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Scarborough Navy Veteran Receives Russian Honour For 'The Worst Journey In The World'

Able Seaman Waller (far left) at a Royal Navy inspection by Winston Churchill at Dover in 1946

A World War II Royal Navy veteran who undertook ‘the worst journey in the world’ three times will receive an honour from the Russian government at Scarborough’s Armed Forces Day event on Saturday 27 June.

Norman Waller (90) will be presented with the Medal of Ushakov on the town’s seafront at noon.

The presentation will be made by the Mayor of Scarborough, Councillor Tom Fox, and a citation will be read by local MP Robert Goodwill on behalf of the Russian Ambassador Alexander Yakvenko.

The Medal of Ushakov is a state decoration which recognises sailors who have displayed courage while defending Russia or its interests. Mr Waller’s award is for his role in the notorious Arctic convoys of World War II, described by Winston Churchill as ‘the worst journey in the world’.

Mr Waller with his other medals including, centre right, the Arctic Star
Mr Waller with his other medals
inc, centre right, the Arctic Star
In 2013, Mr Waller was awarded the Arctic Star by the British government, a newly instituted medal following a long campaign to recognise convoy veterans. He also holds, among other medals, the Atlantic Star with D-Day bar.

Russia also wanted to recognise the convoy veterans, but the Foreign Office had a ruling which said that British servicemen and women weren’t allowed to receive a foreign medal for action which took place over five years previously.

Recently, however, the restriction was lifted, and Mr Waller received a letter from the Embassy of the Russian Federation telling him he was to be awarded the Medal of Ushakov.

Mr Waller was Able Seaman Waller in 1943 when, aged just 18, he took part in three Arctic convoys, braving unimaginably severe conditions.

The convoys sailed from Lock Ewe in Scotland to Murmansk, escorting merchant vessels through German blockades to ensure the safe delivery of supplies including food, medicine and weapons to Russia. The Russians believed the convoys were key to their defeat of Germany on the Eastern Front.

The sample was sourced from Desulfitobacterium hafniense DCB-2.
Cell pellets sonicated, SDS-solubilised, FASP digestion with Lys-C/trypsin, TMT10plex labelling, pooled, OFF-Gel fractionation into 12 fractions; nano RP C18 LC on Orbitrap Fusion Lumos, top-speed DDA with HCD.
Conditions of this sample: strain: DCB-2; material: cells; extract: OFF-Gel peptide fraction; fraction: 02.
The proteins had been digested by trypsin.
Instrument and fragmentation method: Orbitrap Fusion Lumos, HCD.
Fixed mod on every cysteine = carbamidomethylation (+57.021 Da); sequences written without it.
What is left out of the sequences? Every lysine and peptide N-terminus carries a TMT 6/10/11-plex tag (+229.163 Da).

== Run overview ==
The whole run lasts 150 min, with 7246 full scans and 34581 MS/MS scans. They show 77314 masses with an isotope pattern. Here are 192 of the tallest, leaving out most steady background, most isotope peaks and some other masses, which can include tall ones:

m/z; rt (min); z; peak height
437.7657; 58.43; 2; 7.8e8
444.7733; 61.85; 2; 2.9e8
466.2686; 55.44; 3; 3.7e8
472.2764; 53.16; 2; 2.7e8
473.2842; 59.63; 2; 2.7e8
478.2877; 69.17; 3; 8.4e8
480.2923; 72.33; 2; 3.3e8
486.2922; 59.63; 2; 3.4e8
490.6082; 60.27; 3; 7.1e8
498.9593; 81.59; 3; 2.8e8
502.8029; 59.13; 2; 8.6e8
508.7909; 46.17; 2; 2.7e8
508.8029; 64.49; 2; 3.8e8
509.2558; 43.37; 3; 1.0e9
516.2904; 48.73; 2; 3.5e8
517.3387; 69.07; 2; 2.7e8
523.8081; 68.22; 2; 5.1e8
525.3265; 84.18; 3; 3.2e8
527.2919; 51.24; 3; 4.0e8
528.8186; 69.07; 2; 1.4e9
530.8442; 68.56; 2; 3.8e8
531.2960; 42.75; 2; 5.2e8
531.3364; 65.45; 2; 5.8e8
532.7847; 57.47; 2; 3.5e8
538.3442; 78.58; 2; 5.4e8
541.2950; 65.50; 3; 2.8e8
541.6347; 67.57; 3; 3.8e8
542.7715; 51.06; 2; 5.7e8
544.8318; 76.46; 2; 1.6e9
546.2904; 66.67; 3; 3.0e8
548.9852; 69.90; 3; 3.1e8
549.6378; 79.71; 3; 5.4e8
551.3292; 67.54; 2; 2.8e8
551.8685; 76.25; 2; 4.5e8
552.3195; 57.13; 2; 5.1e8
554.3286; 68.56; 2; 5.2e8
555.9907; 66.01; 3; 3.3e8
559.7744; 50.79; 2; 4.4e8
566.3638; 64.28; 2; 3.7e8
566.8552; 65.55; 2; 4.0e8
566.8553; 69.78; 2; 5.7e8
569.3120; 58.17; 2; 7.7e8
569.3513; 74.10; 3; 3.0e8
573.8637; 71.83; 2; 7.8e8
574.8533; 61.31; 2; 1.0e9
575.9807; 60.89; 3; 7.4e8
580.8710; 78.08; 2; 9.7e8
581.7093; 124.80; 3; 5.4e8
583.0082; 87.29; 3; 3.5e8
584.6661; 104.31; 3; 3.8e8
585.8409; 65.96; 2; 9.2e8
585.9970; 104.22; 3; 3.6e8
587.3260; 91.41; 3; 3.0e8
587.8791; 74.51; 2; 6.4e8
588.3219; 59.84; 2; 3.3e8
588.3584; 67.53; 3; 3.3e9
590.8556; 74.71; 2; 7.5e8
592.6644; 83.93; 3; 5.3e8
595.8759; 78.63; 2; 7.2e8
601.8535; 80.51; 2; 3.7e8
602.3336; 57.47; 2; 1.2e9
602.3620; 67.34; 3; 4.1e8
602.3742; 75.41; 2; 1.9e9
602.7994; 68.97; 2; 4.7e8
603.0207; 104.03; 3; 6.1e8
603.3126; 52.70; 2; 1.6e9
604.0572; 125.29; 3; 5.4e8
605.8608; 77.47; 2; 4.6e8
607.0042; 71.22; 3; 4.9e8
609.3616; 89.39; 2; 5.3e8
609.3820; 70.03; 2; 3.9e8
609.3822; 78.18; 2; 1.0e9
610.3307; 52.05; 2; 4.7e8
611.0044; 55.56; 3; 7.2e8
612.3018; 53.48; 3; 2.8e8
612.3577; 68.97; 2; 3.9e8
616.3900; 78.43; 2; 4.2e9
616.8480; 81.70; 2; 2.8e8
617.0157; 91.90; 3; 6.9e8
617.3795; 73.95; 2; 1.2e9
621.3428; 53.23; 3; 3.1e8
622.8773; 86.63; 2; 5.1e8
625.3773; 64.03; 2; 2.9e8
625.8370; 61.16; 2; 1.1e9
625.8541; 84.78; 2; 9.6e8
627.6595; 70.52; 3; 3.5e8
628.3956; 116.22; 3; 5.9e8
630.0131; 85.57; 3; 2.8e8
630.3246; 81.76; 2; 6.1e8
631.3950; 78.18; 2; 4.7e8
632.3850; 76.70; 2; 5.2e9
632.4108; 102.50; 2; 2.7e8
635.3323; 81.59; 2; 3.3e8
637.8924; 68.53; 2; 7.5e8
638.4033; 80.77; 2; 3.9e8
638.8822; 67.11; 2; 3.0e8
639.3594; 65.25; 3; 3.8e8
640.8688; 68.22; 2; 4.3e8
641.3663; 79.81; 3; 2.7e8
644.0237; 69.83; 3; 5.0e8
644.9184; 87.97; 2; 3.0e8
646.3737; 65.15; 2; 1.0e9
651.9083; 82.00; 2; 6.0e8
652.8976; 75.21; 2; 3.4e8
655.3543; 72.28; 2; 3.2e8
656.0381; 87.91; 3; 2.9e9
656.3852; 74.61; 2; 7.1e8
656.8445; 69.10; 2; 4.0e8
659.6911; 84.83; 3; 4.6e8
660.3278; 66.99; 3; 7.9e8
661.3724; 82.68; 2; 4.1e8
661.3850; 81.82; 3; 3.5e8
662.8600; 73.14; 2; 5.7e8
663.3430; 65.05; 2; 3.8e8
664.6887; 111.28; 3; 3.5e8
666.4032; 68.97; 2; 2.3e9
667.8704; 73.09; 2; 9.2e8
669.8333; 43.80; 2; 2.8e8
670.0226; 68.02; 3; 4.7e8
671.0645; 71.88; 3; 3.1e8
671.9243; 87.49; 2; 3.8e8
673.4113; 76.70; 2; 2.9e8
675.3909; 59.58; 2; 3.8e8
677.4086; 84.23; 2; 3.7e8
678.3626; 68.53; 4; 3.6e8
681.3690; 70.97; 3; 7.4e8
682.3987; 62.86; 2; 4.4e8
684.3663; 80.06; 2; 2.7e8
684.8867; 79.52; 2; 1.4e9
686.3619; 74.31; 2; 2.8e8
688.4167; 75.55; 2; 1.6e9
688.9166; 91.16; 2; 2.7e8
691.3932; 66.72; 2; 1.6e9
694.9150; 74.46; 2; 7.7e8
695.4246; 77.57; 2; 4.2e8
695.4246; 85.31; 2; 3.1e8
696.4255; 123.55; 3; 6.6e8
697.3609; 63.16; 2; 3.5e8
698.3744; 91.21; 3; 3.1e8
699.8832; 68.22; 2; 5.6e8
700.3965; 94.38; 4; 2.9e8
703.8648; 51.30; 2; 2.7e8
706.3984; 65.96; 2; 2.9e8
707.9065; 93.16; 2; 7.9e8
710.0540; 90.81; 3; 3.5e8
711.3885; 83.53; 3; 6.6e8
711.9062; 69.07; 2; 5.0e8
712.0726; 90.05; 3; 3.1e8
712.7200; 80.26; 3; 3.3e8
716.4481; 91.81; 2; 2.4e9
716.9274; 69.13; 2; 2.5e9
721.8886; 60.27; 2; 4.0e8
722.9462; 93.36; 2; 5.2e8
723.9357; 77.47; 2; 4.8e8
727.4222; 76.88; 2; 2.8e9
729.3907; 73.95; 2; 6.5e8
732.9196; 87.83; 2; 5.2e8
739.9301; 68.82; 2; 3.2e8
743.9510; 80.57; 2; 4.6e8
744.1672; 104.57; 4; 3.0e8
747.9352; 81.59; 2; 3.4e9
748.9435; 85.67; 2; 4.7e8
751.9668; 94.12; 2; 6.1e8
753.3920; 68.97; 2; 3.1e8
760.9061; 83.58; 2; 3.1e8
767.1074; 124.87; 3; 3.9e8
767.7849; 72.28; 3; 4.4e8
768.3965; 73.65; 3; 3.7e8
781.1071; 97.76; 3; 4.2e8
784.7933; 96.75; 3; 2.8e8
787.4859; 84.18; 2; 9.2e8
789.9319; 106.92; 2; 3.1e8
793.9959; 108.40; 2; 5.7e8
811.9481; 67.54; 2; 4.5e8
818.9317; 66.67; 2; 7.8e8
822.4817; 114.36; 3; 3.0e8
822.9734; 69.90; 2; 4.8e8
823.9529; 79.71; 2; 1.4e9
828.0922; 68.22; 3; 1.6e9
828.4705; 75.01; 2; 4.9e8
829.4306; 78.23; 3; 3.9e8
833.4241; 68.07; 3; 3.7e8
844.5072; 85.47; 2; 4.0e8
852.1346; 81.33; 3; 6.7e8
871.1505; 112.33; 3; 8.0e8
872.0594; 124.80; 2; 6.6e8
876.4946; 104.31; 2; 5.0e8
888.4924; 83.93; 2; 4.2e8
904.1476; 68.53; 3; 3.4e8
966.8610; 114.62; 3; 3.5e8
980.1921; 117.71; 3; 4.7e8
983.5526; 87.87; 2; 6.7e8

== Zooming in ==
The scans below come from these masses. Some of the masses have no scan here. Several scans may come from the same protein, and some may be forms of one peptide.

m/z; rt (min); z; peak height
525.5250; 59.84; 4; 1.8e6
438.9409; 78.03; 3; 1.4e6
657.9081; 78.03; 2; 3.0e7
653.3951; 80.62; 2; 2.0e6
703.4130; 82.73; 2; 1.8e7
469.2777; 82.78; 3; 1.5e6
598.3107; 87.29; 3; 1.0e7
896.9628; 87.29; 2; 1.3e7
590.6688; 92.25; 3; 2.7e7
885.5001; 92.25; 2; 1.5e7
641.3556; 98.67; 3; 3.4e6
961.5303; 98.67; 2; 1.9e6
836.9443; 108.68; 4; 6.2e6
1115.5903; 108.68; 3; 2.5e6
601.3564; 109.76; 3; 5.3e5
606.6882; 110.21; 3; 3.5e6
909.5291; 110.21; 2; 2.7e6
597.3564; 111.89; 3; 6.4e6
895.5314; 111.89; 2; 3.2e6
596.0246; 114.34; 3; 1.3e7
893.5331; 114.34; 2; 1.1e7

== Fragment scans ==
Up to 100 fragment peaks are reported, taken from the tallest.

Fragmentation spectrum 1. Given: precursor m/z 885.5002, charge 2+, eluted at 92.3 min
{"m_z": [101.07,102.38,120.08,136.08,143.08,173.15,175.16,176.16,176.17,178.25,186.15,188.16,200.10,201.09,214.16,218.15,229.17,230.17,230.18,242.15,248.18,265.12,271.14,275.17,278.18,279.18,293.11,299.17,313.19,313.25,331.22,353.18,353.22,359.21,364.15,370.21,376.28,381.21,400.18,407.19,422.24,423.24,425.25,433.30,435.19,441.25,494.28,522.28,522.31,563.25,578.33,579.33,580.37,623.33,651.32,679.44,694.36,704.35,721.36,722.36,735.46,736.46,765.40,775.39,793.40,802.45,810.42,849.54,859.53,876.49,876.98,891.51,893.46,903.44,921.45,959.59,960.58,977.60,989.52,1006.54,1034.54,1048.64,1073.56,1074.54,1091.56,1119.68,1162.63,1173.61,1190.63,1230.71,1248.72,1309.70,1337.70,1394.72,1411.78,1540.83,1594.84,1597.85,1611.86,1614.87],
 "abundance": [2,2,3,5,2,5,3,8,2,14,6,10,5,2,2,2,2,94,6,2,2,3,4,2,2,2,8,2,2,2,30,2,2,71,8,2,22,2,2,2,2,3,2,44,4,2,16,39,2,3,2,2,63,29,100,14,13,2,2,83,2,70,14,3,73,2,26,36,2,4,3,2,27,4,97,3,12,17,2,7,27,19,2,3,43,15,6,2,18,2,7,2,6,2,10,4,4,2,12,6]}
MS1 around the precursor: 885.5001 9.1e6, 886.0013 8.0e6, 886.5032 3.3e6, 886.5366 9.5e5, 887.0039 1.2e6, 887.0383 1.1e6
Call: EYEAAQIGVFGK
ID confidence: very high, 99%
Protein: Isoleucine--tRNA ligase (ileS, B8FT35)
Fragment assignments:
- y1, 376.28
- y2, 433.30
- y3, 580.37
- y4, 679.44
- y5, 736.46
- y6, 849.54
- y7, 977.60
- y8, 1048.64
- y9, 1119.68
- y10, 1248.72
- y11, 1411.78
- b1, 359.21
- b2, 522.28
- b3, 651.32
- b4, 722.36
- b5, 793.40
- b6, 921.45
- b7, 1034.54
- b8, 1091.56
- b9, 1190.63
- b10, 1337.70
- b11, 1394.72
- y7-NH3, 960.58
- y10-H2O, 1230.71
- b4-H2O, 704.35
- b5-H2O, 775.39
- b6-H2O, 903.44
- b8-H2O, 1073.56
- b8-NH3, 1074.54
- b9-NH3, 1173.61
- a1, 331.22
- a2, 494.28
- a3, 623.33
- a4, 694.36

Mr Waller who sailed on the HMS Westcott, a destroyer which had originally served in World War I, said:
"It was intended for a crew of 110, and there were 200 of us on board. We were living in each other’s pockets, and received 3d a day hard-lying money in compensation. Water was short, too, so we could get another 3d a day for not shaving!" 
"We used to say that there were two main enemies – the German submarines and aircraft – but the sea was the third. Average waves were 60 feet high, and the spray would come over the ship and freeze before it hit the deck."

There was often little rest for the crews, says Mr Waller.
"I remember arriving in Murmansk one December morning, and having to turn straight round and head back again that afternoon, with absolutely no respite."

The Russian Ambassador’s citation says:
"What you did 70 years ago, taking part in what Sir Winston Churchill rightly called the worst journey in the world, was extraordinary even among what is considered to be beyond the call of duty." 
"Thousands of allied seamen lost their lives as the British ships sailed in the unwelcoming, stormy waters of the Arctic Ocean under a constant threat of being attached by German U-boats and aircraft." 
"Your heroism will always be remembered in Russia and Britain. Your deeds will continue to serve as the supreme expression of bravery and a high point in human spirit."

Mr Waller was born in Calverley, near Leeds. After four years of national service in World War II, he went into banking, and worked at various banks around the country before retiring to Scarborough.

Councillor Tom Fox said:
"I’m delighted to be able to present this medal to Mr Waller on behalf of the Russian government – he’s a true hero, and deserves to be recognised."

In its seventh year in Scarborough, Armed Forces Day 2015 pays tribute to veterans of World War Two and the 75th anniversary of the Battle of Britain.

Events will include wingwalkers of AeroSuperBatics, with 1940s bi-planes; an RAF Spitfire display from the Battle of Britain Memorial Flight; and demos from the new red-and-white Sikorsky search and rescue helicopters that recently replaced the bright yellow RAF Seakings.

New this year along the seafront is the Vintage Village, with music and marches, military vehicles, and vintage stalls. The day will end with the traditional Last Night of the Proms concert at the Open Air Theatre, featuring the Military Wives Choir York, and headlined by Britain’s favourite tenor, Alfie Boe.

Scarborough Navy Veteran Receives Russian Honour For 'The Worst Journey In The World' Reviewed by Editor on 22:12:00 Rating: 5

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